Martin Newell’s Joy of Essex: A sense of perspective as the young turks grow old
IS IT really spindly old November come back to haunt us so soon? Well, the clocks have gone back and tomorrow is Remembrance Sunday.
Is it really spindly old November come back to haunt us so soon? Well, the clocks have gone back and tomorrow is Remembrance Sunday. I read in one of the nationals last week that in London there’s a new generation of poppy-sellers, the same age as the servicemen and women who go back and forth to Afghanistan from places like Colchester.
I don’t know what this says about our often-criticised youngsters but it probably won’t stop the usual hand-wringing from the generation who went before them. How well I remember the catchphrases of our parents’ generation going on about my lot: “Your trouble is L.M.F. – Lack of Moral Fibre.” Or what about, “We didn’t have teenagers when I was young; there was a war to be fought.” Or, “It’s all very well tearing everything down but what-are-you-going-to-put-in-its-place?”
It seemed incomprehensible to me at the time that they’d fought a war to give their children this gift of freedom, only to create merry hell when those same children picked it up and danced joyfully down the road with it.
Yet that feckless baby-boom generation, so drunk on their own liberty, were pioneers too. Many became the ingenious engineers of classic fashions, unforgettable music and, whisper it, computer technology, which for good or ill is now part of all our lives.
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Ironically, now that the baby-boomers themselves shuffle disbelievingly into late middle age, they rail every bit as indignantly about the generation to whom they must now hand over the controls. They despise their successors for their rampant consumerism, their superficiality, their crude humour, clunky fashions and their dependency upon mobile phones. In fact, short of shouting at them “I didn’t grow long hair and get busted by the pigs in Grosvenor Square in 1968 just so you could waste your life on games consoles,” we’re probably every bit as condemnatory of the new generation as our own parents were of us.
It’s fitting, however, that a new generation should pick up the splintered baton of Remembrance just as it begins to fall from the arthritic hands of the dwindling survivors of the last great conflict. I’m heartened that they don’t appear to have forgotten.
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When I was a child, the Second World War – which nearly everyone in my family still talked about almost daily – seemed eons away. To put this into a wider cultural context, I now find it incredible to think that within 20 years of the D-Day landings taking place the Beatles were making their film A Hard Day’s Night. The two eras, separated by less than 20 years, seem so completely different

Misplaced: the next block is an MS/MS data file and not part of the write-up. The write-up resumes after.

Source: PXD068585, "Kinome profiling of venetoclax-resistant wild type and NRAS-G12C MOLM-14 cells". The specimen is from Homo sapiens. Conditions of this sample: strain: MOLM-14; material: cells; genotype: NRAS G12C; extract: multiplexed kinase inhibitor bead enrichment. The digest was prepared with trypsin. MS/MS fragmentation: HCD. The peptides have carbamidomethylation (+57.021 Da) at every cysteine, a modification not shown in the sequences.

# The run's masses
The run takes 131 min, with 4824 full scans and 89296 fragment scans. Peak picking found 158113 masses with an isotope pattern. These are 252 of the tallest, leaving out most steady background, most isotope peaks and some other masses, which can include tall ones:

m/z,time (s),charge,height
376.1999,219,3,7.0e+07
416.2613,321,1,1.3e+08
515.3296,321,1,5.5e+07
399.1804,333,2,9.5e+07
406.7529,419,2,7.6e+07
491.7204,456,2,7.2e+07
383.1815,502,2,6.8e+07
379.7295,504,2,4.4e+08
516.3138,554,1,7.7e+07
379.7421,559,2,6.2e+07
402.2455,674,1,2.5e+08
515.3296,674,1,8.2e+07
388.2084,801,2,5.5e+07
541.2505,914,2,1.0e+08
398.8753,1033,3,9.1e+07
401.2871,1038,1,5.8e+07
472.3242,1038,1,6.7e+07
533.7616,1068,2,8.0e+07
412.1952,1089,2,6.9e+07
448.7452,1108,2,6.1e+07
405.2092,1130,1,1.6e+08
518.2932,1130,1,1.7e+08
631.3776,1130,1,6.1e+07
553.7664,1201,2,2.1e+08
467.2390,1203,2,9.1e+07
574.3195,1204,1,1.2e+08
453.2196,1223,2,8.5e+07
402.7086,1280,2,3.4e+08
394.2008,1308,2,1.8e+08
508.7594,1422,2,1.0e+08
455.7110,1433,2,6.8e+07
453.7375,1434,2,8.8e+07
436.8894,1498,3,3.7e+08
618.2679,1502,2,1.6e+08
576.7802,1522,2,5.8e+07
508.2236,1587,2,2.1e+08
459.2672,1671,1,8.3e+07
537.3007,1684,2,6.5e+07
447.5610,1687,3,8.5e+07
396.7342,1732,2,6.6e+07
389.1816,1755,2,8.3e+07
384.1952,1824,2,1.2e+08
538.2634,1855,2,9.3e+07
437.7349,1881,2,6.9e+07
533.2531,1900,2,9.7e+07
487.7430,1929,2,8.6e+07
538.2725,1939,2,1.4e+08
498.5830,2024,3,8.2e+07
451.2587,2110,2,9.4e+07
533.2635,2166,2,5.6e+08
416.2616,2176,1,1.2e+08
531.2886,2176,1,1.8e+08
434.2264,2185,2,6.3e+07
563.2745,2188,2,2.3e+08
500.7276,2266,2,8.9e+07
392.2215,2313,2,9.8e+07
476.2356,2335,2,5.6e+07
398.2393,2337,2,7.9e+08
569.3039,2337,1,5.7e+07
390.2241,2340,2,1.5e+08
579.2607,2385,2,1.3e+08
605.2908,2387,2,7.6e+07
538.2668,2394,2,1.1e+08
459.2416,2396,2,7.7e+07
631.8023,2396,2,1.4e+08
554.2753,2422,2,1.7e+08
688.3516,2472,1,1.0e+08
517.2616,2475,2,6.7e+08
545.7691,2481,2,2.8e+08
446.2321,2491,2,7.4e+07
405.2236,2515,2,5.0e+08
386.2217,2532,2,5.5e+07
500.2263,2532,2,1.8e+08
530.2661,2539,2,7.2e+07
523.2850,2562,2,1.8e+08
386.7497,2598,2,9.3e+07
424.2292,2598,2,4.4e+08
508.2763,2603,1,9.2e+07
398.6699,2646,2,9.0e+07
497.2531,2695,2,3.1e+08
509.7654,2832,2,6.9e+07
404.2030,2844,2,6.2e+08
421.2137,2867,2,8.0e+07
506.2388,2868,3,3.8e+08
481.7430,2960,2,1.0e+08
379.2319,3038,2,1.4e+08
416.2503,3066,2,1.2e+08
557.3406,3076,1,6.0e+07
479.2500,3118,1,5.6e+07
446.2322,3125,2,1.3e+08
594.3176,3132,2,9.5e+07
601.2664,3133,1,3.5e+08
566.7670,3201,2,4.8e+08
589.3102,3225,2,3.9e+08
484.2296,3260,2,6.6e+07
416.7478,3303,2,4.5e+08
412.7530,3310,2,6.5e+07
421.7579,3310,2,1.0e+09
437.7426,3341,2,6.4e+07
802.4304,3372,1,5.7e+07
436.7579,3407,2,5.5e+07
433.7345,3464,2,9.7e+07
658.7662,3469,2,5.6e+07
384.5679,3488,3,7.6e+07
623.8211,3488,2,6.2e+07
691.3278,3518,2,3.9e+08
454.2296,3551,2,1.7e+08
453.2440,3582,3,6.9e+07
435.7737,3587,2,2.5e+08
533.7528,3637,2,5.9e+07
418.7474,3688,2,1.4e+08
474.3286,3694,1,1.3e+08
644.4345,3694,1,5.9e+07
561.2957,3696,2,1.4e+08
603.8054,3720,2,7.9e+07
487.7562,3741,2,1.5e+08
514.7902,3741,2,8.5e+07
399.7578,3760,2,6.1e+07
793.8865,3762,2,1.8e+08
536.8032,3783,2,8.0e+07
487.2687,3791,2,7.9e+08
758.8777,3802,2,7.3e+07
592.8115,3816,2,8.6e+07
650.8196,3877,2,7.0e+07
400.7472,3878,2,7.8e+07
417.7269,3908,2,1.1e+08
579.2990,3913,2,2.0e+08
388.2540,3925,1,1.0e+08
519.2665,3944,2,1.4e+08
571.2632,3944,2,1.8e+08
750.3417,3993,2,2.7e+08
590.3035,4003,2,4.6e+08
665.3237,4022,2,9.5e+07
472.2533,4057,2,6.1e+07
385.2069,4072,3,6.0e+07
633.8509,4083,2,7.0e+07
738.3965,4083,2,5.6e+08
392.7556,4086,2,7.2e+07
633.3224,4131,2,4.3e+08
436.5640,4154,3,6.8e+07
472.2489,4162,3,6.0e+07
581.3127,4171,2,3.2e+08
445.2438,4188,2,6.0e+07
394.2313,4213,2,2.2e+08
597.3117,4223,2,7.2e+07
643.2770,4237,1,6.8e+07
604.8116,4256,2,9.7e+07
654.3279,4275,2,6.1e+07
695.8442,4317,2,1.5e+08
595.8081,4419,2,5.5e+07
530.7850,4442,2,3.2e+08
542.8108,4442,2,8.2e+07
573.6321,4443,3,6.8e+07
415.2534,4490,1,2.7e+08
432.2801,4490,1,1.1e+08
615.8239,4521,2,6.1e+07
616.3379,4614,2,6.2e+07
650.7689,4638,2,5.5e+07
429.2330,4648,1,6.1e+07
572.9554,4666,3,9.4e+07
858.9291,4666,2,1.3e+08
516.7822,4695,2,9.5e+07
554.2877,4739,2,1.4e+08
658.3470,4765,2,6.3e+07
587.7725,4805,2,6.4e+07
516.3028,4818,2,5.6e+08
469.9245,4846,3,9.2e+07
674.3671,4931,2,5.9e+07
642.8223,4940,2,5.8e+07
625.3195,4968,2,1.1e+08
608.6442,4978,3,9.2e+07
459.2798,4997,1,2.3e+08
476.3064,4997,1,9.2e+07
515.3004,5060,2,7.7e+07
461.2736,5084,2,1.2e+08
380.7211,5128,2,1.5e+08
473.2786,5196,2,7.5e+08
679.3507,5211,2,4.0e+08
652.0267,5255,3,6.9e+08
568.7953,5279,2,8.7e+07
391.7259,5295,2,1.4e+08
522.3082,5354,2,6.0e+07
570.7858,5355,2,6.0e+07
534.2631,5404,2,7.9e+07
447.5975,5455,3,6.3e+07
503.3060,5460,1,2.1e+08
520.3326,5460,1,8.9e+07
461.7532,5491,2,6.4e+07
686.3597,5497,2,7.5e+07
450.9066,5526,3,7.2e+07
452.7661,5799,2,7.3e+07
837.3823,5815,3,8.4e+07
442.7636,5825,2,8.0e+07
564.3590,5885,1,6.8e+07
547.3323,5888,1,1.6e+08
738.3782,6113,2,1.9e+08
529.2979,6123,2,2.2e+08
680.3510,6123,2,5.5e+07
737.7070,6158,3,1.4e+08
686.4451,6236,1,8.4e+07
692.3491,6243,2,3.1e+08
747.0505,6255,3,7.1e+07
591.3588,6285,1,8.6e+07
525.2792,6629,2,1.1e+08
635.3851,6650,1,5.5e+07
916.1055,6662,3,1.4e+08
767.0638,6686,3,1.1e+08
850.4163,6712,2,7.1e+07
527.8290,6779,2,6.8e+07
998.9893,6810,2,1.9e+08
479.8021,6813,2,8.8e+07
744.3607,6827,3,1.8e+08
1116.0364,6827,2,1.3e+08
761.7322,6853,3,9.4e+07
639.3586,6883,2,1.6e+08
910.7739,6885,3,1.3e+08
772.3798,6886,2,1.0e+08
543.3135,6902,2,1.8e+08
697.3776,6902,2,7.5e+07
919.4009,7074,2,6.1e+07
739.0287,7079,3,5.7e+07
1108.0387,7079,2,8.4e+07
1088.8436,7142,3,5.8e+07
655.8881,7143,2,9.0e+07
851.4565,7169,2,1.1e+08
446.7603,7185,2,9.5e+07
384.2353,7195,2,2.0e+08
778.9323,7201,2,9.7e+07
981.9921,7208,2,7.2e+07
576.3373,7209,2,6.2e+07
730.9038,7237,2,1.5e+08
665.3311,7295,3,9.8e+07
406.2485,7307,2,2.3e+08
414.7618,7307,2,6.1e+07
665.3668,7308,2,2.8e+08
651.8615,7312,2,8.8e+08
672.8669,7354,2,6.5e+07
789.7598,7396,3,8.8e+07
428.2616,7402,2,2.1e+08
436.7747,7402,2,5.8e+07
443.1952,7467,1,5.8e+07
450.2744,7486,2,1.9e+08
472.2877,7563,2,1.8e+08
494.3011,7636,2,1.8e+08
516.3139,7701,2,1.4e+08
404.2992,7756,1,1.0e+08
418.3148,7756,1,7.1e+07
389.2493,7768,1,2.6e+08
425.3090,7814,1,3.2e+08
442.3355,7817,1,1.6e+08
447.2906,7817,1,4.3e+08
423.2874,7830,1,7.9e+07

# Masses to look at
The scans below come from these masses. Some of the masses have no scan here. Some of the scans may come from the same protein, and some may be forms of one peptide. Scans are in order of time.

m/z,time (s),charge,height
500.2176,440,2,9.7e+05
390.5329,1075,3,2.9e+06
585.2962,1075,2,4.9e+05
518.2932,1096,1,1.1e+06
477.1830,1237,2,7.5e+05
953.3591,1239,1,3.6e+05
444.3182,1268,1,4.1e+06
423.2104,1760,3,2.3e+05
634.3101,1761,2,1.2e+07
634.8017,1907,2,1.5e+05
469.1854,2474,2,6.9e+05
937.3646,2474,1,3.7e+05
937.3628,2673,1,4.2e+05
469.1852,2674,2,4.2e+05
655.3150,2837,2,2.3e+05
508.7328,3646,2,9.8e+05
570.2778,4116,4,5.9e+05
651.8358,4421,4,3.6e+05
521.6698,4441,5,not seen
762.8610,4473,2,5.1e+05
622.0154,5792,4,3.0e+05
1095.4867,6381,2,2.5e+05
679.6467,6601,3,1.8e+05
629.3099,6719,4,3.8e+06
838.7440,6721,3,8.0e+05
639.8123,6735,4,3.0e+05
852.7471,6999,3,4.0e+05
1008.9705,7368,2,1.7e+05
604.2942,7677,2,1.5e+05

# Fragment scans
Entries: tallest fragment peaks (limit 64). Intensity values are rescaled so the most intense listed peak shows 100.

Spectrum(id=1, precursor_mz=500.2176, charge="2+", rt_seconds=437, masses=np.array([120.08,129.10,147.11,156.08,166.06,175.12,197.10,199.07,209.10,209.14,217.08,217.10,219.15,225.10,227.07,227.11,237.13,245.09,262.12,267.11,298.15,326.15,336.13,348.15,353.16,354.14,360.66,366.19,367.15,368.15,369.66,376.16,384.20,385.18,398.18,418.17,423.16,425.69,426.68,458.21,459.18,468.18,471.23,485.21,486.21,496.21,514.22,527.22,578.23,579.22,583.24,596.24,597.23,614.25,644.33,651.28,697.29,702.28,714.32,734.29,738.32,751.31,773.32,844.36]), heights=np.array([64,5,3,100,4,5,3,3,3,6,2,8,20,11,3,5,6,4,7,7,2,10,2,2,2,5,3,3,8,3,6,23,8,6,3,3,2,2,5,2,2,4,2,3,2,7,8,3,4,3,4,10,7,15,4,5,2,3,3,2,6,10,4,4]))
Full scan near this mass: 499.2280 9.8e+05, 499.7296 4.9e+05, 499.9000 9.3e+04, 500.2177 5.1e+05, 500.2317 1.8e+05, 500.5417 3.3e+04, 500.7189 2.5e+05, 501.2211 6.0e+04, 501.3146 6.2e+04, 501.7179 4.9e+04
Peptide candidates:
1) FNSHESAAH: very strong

They’d had a war, our elders kept reminding us. We had the Beatles and the Stones. Yet, we grew up under long shadows cast by a world war; two world wars in fact, since our own parents had grown up in the shadows of an earlier one.
No young generation ever really had it easy, though. The adversaries of the young are eternal: problems of housing, employment, money, education – or simply making one’s way in life with little experience of anything.
And the golden age, as a Greek once said, was never the present one. When I was a youngster, Colchester had housing problems. I frequently dossed at friends’ houses, house-sat for people and, once or twice, was homeless. Accomodation was the bain of my life. Even when we found a place, housing of the type available to lads on low income was frequently cold, without central heating and, not uncommonly, without even a bathroom. We either managed with stand-up washes from a hand basin, went round to our mum’s houses or used the public baths. When you’re 20, though, you just roll with it.
Most of us in those days didn’t have telephones. A group of us living in Colchester ran our band’s bookings – our entire social lives too – from a red telephone box on East Hill, opposite the old bus park. It’s still there. We worked as kitchen porters, labourers or supermarket cleaners. Often we didn’t even have a television. And if we were out and about in our rock’n’roll finery we had to be a bit careful, since the bikers, the smoothies, and the soldiers all hated us in equal measure. Walking into the wrong venue could be like being a zebra trying to squeeze into a watering hole between a team of lions. Pubs in those days shut sharp at 11pm weekdays, 10.30 on the nail on Sundays and were closed all afternoon. The news headlines were either dull or discomfiting. They told of IRA bombs – always a background concern in a military town – strikes, devaluation and serial murders. They predicted, just like today, the end of the world as we knew it.
I’ve painted a rather bleak picture of being young and hard-up in 1970s Colchester. Was it that bad? Not really. I don’t remember it in monochrome exactly, more through a filter of frayed baggy denim. Yet, in years to come, what will our current youngsters remember? Possibly, they’ll recall being unable to get on the housing ladder, a university education being out of reach, jobs being hard to find, and weekends of sporadic drunkeness. And then they’ll have children and they’ll have to worry about someone other than themselves.
It will be uncomfortable and difficult. And then, just like we all did, I expect that they’ll muddle through. And I hope, like most of my lucky generation, that they never encounter war.